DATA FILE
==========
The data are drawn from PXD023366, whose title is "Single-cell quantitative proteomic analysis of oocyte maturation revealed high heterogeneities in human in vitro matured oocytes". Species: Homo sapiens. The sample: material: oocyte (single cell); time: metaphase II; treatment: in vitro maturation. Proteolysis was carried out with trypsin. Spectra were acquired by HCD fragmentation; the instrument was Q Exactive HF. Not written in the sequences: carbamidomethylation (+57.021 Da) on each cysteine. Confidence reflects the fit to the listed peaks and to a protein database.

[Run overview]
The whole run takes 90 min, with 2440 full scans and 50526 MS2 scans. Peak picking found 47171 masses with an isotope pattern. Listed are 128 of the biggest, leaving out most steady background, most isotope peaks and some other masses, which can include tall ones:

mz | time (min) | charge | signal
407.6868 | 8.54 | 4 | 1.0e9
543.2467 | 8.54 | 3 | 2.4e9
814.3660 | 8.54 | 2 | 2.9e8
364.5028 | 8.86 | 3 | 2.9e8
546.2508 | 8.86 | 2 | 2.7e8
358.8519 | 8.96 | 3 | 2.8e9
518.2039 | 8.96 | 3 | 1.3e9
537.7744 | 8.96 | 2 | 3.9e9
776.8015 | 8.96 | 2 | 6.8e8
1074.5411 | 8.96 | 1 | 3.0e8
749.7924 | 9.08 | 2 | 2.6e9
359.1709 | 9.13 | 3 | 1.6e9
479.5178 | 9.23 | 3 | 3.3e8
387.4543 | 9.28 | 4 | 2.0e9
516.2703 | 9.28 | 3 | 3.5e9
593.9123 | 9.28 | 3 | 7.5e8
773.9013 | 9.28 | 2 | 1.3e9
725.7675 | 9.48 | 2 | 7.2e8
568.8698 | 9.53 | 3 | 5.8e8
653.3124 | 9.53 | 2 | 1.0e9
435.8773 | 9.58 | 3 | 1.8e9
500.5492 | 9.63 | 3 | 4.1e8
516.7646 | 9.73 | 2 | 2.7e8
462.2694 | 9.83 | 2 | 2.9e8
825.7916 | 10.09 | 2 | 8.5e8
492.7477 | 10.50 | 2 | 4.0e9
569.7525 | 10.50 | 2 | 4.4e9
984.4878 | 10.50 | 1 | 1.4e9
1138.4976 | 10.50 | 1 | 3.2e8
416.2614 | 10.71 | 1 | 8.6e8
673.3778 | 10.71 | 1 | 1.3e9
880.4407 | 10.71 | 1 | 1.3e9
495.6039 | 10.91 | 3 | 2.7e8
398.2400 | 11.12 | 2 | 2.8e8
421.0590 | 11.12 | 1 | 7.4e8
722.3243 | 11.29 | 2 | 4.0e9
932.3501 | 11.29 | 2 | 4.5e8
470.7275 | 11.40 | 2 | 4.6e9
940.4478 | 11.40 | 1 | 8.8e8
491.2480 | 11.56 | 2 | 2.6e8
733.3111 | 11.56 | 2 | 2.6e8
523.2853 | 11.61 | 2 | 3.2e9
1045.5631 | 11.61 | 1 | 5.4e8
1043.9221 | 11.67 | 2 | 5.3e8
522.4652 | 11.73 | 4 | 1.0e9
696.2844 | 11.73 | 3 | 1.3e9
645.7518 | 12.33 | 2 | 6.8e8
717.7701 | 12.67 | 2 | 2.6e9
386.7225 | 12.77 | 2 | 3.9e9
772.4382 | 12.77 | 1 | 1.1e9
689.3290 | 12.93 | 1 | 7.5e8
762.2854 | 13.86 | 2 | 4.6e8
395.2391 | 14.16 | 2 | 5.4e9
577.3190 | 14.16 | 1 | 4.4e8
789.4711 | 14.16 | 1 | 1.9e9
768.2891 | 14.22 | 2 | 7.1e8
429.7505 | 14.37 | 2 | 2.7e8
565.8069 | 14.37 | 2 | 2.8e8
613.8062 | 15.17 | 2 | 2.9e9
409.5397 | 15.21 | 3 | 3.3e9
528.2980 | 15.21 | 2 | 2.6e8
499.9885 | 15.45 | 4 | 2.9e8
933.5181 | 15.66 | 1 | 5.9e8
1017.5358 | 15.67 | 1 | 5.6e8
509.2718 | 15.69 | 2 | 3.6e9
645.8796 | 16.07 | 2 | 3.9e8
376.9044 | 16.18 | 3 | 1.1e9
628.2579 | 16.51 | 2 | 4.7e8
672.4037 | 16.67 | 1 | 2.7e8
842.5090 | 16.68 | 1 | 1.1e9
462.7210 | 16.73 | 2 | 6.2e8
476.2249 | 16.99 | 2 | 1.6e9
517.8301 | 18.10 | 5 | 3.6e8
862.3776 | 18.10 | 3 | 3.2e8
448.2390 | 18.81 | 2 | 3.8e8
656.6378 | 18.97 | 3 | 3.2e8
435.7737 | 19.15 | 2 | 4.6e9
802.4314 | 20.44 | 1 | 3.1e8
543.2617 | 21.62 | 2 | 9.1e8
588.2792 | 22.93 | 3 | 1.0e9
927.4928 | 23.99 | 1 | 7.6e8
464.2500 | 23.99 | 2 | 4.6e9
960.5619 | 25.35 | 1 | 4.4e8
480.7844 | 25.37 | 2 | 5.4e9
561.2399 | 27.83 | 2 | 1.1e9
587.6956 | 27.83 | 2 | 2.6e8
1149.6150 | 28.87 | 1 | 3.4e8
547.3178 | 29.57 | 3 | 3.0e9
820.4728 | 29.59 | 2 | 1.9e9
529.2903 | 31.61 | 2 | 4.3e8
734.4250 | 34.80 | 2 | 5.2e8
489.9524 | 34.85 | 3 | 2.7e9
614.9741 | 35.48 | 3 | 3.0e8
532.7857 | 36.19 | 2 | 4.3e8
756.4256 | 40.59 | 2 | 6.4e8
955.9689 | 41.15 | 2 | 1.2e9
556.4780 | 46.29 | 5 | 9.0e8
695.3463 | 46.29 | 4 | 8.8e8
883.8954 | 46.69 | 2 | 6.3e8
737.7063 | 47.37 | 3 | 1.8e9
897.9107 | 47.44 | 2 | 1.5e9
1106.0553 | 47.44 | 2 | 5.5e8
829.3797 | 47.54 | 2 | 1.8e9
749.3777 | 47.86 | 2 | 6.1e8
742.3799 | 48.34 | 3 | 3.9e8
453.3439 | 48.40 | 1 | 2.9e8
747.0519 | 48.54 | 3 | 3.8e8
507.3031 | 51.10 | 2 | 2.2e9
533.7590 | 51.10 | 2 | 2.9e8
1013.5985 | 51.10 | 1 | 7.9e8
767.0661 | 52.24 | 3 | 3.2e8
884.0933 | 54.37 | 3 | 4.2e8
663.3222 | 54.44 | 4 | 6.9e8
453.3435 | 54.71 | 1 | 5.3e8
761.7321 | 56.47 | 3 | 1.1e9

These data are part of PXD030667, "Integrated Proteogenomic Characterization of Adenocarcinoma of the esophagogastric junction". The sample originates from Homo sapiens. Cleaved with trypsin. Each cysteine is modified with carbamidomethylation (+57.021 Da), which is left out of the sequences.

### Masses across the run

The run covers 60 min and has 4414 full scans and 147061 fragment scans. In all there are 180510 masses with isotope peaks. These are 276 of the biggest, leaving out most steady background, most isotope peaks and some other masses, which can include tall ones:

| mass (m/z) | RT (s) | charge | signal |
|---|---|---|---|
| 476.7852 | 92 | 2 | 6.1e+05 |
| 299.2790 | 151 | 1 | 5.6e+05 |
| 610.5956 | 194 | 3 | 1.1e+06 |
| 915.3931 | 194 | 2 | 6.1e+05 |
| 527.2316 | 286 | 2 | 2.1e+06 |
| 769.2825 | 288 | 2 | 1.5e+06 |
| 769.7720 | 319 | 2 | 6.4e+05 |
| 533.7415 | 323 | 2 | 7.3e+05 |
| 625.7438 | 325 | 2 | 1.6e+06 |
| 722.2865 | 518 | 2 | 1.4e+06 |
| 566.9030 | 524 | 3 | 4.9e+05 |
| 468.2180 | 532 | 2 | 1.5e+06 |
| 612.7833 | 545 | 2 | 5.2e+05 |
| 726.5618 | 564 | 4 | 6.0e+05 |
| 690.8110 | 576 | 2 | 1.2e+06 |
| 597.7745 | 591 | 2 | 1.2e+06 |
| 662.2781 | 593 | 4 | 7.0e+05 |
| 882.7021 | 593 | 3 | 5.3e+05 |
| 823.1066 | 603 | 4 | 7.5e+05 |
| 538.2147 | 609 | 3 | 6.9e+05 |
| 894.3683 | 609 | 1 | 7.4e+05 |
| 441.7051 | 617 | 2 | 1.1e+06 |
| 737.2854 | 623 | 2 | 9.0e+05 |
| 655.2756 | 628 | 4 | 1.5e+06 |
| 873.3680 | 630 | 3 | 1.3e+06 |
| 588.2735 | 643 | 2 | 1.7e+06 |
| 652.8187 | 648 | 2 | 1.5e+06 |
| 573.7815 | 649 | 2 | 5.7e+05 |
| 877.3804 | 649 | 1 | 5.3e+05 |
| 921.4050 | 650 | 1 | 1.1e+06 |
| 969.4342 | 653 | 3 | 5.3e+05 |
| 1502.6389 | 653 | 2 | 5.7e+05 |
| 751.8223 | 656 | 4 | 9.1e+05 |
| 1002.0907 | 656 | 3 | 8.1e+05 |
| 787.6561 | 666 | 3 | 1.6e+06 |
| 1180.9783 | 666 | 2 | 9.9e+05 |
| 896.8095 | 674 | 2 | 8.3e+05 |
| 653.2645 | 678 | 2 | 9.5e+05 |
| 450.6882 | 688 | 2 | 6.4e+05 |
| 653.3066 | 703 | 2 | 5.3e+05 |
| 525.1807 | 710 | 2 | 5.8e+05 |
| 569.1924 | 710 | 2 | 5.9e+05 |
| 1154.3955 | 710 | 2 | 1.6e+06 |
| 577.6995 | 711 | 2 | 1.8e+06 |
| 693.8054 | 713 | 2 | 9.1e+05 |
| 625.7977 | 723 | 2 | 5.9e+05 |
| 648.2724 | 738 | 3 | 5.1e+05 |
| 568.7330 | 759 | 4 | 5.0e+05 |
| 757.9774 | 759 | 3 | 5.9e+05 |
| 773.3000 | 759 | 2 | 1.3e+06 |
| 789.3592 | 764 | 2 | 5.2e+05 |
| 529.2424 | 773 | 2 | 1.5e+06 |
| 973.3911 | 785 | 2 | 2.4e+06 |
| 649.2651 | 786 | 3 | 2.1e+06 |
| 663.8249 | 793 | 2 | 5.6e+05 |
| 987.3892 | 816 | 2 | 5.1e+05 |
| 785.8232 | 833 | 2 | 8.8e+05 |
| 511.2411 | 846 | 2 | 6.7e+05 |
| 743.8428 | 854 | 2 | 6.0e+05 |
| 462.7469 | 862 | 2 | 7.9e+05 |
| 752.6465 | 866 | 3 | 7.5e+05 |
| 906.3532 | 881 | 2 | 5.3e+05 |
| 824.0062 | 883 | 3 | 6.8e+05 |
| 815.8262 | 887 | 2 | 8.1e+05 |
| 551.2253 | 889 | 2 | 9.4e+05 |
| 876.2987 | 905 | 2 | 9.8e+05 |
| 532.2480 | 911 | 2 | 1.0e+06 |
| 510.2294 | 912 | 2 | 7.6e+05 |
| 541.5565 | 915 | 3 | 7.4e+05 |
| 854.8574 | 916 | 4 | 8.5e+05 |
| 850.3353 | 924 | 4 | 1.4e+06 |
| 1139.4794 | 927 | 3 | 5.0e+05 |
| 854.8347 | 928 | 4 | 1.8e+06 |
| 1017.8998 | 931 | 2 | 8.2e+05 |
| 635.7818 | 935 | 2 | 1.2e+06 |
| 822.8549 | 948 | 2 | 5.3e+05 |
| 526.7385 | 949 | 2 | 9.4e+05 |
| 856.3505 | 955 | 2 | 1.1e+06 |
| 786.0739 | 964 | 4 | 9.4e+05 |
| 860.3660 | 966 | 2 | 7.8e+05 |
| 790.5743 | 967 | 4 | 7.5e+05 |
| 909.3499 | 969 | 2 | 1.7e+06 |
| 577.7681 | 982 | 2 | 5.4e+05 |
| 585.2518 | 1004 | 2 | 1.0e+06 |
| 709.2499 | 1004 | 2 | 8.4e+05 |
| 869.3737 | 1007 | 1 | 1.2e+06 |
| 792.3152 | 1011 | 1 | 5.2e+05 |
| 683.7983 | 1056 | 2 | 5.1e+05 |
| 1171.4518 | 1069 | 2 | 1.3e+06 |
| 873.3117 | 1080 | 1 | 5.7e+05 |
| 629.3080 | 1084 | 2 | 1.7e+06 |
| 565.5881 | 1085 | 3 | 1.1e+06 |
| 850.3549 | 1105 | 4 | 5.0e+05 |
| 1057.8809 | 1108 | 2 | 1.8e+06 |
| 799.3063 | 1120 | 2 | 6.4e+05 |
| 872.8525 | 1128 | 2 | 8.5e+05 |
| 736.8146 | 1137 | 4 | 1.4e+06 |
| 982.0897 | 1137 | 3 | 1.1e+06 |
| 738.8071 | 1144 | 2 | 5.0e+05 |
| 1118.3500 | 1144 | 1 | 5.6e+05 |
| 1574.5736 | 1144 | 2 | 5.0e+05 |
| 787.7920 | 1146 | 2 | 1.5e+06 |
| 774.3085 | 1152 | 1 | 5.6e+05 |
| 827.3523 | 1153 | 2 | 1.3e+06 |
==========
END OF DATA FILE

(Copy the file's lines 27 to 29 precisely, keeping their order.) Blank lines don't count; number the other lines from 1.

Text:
516.7646 | 9.73 | 2 | 2.7e8
462.2694 | 9.83 | 2 | 2.9e8
825.7916 | 10.09 | 2 | 8.5e8